In other words, while I appreciate that it's nice to fantasize about the single hacker making $$$ off a side project they built over a weekend, reality is far more nuanced. There exists these people, to be sure, but they are far and few between. Most of the time, big companies valued in the billions of dollars actually do need headcount to help keep that business running.
The amount of work that goes into creating and selling a brand, running the actual business (selling, implementing, supporting), on top G&A, is way more than people realize.
On top of that, the amount of work that goes into raising money, preparing for IPO, etc. is also quite a lot.
That's before you get into building the actual product, developing the roadmap, working with product marketing, R&D, etc.
I run this issue especially when building software for parts of the business that aren't product - engineers are so condescending it's remarkable.
2) startups are always growing or shrinking. no point putting so much significant capital unless it is an established in for a long haul at a location where talent is surplus.
3) if you indeed have that much capital, you can pretty much dictate what you want and get some tax benefits (amazon, second HQ) or work with a city build a new building suitable for your long-term needs (apple).
4) not much inventory that meets your needs in SF market because the property prices are always going up.
5) the leasing company actually has limited leverage. finding another tenant esp. the size of dropbox is not easy. you can bin pack other tenants but you lose lot of money until all new tenants move in.
This can be true even at the SMB level. My employer sees only a couple of million in revenue yearly, we lease our warehouse/office space and we have more or less free reign to make any non-structural changes. If we decide to clear out a corner of the warehouse to put in more office space, we can (and we have). We just have to pay for the materials and labor. We've actually had our lease renewed on better terms over the years for being good tenants.
Interestingly that's exactly the case in Germany. Home ownership there is one of the lowest in the world so that tenants stay in one place for longer. It's normal for tenants to change apartments as they like during the tenancy. Landlords don't care as long as it's in a good state at the end of the tenancy.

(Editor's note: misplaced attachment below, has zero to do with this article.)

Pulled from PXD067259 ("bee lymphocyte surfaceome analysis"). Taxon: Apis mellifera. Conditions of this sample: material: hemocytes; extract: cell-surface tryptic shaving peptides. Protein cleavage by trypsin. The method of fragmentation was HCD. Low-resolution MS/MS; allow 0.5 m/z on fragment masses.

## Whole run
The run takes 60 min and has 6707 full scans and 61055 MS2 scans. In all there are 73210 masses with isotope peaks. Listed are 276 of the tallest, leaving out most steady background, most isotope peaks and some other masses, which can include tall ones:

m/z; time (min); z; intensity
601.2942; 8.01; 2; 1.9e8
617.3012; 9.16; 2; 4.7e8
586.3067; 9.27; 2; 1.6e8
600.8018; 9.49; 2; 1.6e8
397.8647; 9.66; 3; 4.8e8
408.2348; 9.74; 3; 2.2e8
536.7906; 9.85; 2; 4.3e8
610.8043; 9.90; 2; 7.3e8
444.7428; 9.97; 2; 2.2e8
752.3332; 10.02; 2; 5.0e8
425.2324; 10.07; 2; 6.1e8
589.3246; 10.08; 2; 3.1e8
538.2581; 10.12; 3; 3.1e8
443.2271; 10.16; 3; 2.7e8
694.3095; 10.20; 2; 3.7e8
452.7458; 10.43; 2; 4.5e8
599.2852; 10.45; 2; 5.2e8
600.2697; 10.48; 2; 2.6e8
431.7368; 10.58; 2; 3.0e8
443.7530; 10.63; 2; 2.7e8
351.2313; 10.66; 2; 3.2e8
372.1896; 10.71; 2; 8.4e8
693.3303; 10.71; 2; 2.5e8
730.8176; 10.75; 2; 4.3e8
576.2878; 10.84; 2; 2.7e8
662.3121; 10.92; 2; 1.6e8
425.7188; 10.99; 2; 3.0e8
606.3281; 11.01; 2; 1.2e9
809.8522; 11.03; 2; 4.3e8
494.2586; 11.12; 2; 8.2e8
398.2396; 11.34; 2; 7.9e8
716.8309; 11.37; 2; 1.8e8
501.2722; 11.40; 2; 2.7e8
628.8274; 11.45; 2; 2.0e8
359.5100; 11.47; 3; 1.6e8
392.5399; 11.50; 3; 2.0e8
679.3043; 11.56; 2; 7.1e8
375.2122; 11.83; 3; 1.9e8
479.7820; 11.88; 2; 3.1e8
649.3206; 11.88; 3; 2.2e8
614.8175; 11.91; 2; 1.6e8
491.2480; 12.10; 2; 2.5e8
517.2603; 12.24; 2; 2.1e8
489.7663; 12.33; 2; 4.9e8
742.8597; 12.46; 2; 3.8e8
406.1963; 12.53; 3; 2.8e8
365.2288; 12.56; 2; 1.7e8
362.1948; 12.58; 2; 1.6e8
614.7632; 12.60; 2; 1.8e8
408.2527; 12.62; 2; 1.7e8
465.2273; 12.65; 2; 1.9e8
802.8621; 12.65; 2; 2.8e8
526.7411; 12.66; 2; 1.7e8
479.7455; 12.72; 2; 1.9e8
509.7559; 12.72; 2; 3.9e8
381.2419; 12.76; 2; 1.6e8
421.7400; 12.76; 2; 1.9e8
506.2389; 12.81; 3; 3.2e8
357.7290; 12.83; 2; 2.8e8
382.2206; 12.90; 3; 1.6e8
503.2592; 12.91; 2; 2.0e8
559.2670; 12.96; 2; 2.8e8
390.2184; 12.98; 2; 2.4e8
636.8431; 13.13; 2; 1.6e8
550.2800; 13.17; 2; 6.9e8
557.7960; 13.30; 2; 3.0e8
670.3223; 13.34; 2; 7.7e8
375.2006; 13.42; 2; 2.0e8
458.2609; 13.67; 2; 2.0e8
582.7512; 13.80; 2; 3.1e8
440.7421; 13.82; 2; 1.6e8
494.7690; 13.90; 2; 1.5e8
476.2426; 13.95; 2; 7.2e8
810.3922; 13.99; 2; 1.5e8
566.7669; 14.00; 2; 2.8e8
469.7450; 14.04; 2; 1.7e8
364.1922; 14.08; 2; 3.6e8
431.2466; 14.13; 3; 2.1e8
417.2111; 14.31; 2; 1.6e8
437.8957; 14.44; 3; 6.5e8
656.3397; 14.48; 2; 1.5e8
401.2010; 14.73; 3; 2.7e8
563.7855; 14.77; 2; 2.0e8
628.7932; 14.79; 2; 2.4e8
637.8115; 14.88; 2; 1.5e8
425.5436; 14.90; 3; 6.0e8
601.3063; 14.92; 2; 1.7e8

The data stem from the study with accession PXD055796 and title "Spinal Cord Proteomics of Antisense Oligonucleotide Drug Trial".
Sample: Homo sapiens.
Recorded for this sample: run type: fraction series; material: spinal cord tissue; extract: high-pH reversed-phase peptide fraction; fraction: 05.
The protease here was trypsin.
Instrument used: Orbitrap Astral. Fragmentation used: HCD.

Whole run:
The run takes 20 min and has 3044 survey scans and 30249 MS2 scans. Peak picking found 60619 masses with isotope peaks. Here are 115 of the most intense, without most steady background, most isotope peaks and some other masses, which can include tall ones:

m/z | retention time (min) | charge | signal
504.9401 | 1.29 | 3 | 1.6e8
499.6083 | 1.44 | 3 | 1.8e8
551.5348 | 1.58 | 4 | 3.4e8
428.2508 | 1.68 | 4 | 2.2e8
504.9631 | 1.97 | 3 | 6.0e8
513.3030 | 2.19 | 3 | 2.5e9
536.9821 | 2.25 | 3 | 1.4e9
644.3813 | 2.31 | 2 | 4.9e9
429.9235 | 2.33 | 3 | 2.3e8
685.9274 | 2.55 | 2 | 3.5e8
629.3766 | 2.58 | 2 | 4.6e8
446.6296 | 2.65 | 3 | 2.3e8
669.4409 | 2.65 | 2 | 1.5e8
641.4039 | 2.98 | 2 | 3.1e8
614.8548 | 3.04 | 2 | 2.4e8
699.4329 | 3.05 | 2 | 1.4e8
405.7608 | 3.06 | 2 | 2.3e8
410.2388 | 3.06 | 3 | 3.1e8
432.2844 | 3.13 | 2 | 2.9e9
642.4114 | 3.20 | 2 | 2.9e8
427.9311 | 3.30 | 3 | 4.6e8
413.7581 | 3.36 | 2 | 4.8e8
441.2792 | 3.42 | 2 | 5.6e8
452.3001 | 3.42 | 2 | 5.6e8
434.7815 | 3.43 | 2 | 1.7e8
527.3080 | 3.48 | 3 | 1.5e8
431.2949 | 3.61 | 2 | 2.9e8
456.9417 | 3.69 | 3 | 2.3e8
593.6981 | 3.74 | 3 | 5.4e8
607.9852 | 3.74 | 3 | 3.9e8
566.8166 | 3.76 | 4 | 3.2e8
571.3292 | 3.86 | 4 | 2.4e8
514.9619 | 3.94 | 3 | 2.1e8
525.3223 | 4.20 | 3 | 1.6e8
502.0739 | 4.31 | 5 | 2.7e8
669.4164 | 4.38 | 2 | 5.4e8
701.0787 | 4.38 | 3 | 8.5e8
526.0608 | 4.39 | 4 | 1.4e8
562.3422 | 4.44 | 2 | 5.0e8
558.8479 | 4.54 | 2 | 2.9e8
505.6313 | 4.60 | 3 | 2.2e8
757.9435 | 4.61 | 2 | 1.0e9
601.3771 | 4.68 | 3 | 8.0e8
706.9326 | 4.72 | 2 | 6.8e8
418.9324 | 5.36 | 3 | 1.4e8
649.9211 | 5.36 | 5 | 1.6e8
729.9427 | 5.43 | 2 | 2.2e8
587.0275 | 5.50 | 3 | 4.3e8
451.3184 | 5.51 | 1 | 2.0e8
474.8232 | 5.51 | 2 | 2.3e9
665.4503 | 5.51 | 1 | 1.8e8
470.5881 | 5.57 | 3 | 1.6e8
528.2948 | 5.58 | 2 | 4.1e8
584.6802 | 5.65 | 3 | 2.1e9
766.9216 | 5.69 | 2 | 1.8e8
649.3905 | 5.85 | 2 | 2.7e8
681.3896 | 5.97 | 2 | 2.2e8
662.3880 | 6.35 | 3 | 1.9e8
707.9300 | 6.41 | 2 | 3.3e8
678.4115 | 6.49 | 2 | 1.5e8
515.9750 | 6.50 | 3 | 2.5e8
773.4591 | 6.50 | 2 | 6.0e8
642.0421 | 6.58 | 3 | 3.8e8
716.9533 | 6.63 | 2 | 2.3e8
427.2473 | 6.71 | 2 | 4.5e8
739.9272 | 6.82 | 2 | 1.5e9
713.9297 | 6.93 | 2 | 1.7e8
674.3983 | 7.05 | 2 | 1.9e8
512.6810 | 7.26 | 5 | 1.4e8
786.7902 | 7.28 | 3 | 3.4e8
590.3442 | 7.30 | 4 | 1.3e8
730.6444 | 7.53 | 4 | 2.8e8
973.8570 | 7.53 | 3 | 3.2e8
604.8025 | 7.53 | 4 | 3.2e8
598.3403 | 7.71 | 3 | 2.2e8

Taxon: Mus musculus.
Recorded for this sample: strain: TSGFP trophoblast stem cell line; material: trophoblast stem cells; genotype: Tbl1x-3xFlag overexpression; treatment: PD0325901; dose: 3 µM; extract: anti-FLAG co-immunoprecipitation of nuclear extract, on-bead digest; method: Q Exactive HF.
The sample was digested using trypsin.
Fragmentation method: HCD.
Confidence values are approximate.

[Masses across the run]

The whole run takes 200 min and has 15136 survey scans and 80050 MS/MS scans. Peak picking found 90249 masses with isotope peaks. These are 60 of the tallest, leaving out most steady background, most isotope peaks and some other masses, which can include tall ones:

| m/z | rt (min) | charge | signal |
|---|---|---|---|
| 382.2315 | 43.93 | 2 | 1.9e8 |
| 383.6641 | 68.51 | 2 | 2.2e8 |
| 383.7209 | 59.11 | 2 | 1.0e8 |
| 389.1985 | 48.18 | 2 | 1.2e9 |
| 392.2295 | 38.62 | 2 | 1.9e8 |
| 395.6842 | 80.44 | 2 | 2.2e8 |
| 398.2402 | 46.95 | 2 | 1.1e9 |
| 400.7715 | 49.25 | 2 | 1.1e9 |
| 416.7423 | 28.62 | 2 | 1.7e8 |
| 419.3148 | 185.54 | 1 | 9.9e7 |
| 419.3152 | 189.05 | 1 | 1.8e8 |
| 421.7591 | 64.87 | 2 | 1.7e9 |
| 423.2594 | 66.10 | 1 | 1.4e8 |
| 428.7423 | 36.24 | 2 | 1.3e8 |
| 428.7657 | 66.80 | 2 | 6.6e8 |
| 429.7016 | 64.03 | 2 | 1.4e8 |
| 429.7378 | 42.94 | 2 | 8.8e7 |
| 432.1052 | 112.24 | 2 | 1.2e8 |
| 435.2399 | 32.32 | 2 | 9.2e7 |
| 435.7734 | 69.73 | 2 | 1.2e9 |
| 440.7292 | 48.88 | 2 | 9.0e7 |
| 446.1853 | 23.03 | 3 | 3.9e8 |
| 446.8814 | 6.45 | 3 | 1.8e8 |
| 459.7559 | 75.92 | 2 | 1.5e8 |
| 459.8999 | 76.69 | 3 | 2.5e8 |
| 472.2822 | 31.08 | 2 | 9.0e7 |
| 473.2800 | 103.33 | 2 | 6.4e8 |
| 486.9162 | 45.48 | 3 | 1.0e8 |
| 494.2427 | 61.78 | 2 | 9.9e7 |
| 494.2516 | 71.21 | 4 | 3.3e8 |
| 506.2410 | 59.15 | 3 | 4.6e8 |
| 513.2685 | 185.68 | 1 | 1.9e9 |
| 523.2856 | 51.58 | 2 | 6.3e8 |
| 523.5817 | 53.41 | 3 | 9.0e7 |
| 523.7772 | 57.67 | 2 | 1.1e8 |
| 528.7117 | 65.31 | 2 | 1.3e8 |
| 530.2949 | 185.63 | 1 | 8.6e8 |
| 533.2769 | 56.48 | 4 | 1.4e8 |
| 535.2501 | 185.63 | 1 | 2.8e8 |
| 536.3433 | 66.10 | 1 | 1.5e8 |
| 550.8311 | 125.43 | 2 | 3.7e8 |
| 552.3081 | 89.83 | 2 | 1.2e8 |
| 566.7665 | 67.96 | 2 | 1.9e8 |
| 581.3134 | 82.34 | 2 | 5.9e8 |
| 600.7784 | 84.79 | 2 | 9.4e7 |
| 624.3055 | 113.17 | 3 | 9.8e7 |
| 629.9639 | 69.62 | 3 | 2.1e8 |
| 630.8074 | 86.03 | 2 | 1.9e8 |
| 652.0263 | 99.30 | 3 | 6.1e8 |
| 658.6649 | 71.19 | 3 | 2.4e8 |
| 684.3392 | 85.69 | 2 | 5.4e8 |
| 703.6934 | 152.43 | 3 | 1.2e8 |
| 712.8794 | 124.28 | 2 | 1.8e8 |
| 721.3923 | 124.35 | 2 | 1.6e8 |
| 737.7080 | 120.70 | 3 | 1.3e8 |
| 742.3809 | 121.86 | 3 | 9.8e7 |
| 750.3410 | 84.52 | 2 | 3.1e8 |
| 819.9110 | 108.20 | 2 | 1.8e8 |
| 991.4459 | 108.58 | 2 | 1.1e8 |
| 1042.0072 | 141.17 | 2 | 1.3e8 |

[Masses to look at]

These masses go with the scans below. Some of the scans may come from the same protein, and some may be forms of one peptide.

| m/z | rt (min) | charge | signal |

Well yeah, but you can still pay someone else to do it, even if you own the property.
Dropbox is a decade old, at this point...
If you think about it - do you want to invest in 'real estate' or your 'high growth business'. And buildings are very expensive so it would be a huge amount of cash. And cash-flow is always an issue in a growth company.
Of course, it would mostly be financed with a mortgage, but then you get into a weird balance sheet situation - massive asset, and if the company folds, or wants to move, what do you do with it? It's hard to just 'flip' a building. Do they want to 'manage a property' in that 'old area they used to be in'?
Aside from the operational/cash flow issues, it wonks up the companies metrics as well. This 'big ball of assets' can distort all the reporting metrics.
Companies really don't want to 'own' anything unless it's a totally core thing to their experience.
Long-term leases can be negotiated with future pricing in mind.
Think Hotels: Four Seasons and Fairmont don't even own most of their hotels! They get big, long-term funds (think Saudi sovereign funds) to buy the real estate, and then sing a super long term lease-deals and then the hotel is really just an 'operating company' with those physical asset off the balance sheet.
'Owning property' is usually a fundamentally different business than whatever is going on inside the buildings.
If you are a 'growth' company, your cash is almost always better used in your business.
If you are a 'massive fund' (or a bank) that needs to park gazillions of dollars around the world long-term and you want fairly low risk but some kind of return - you buy property.
Is one way to look at it.
Some companies own their own real estate, but that involves hiring a number of people dedicated to managing it. It might be more efficient to outsource that to a landlord.
There are probably also tax implications to one or the other depending on the company's situation.
Target is a good example of this. It's a $32B company that owns $24B of real estate.
When they lease a space, it's a contract, so they could put in favorable language for renewing the lease. Guinness brewery famously has a 9,000 year lease paying only £45 annually.
If they grow to be big enough, then they can move out at build their own campus. Equalises the leverage at that point.
Also, the lease term will be for more than a few years (IMO 5-10) and that’s good enough time to figure out growing plans.
That's a far cry from
So, they currently have ~300k square feet. They are expanding to a space with 736k square feet. And they have 102 job openings posted, which they were all filled would expand their workforce by less than 10%. What exactly do they need all this new space for? Even if they have huge plans to somehow expand their filesharing business, doubling their workforce at this point seems quite optimistic.
https://www.dropbox.com is in the same style and I find it looks very unprofessional, even if it is targeted to regular users. It looks like an art gallery? https://www.dropbox.com/business on the other hand looks clean and trustworthy.
So do I, but now I have a reason to finally finish that nextcloud VM I've been meaning to set up for ages :-)
Bold move, Cotton.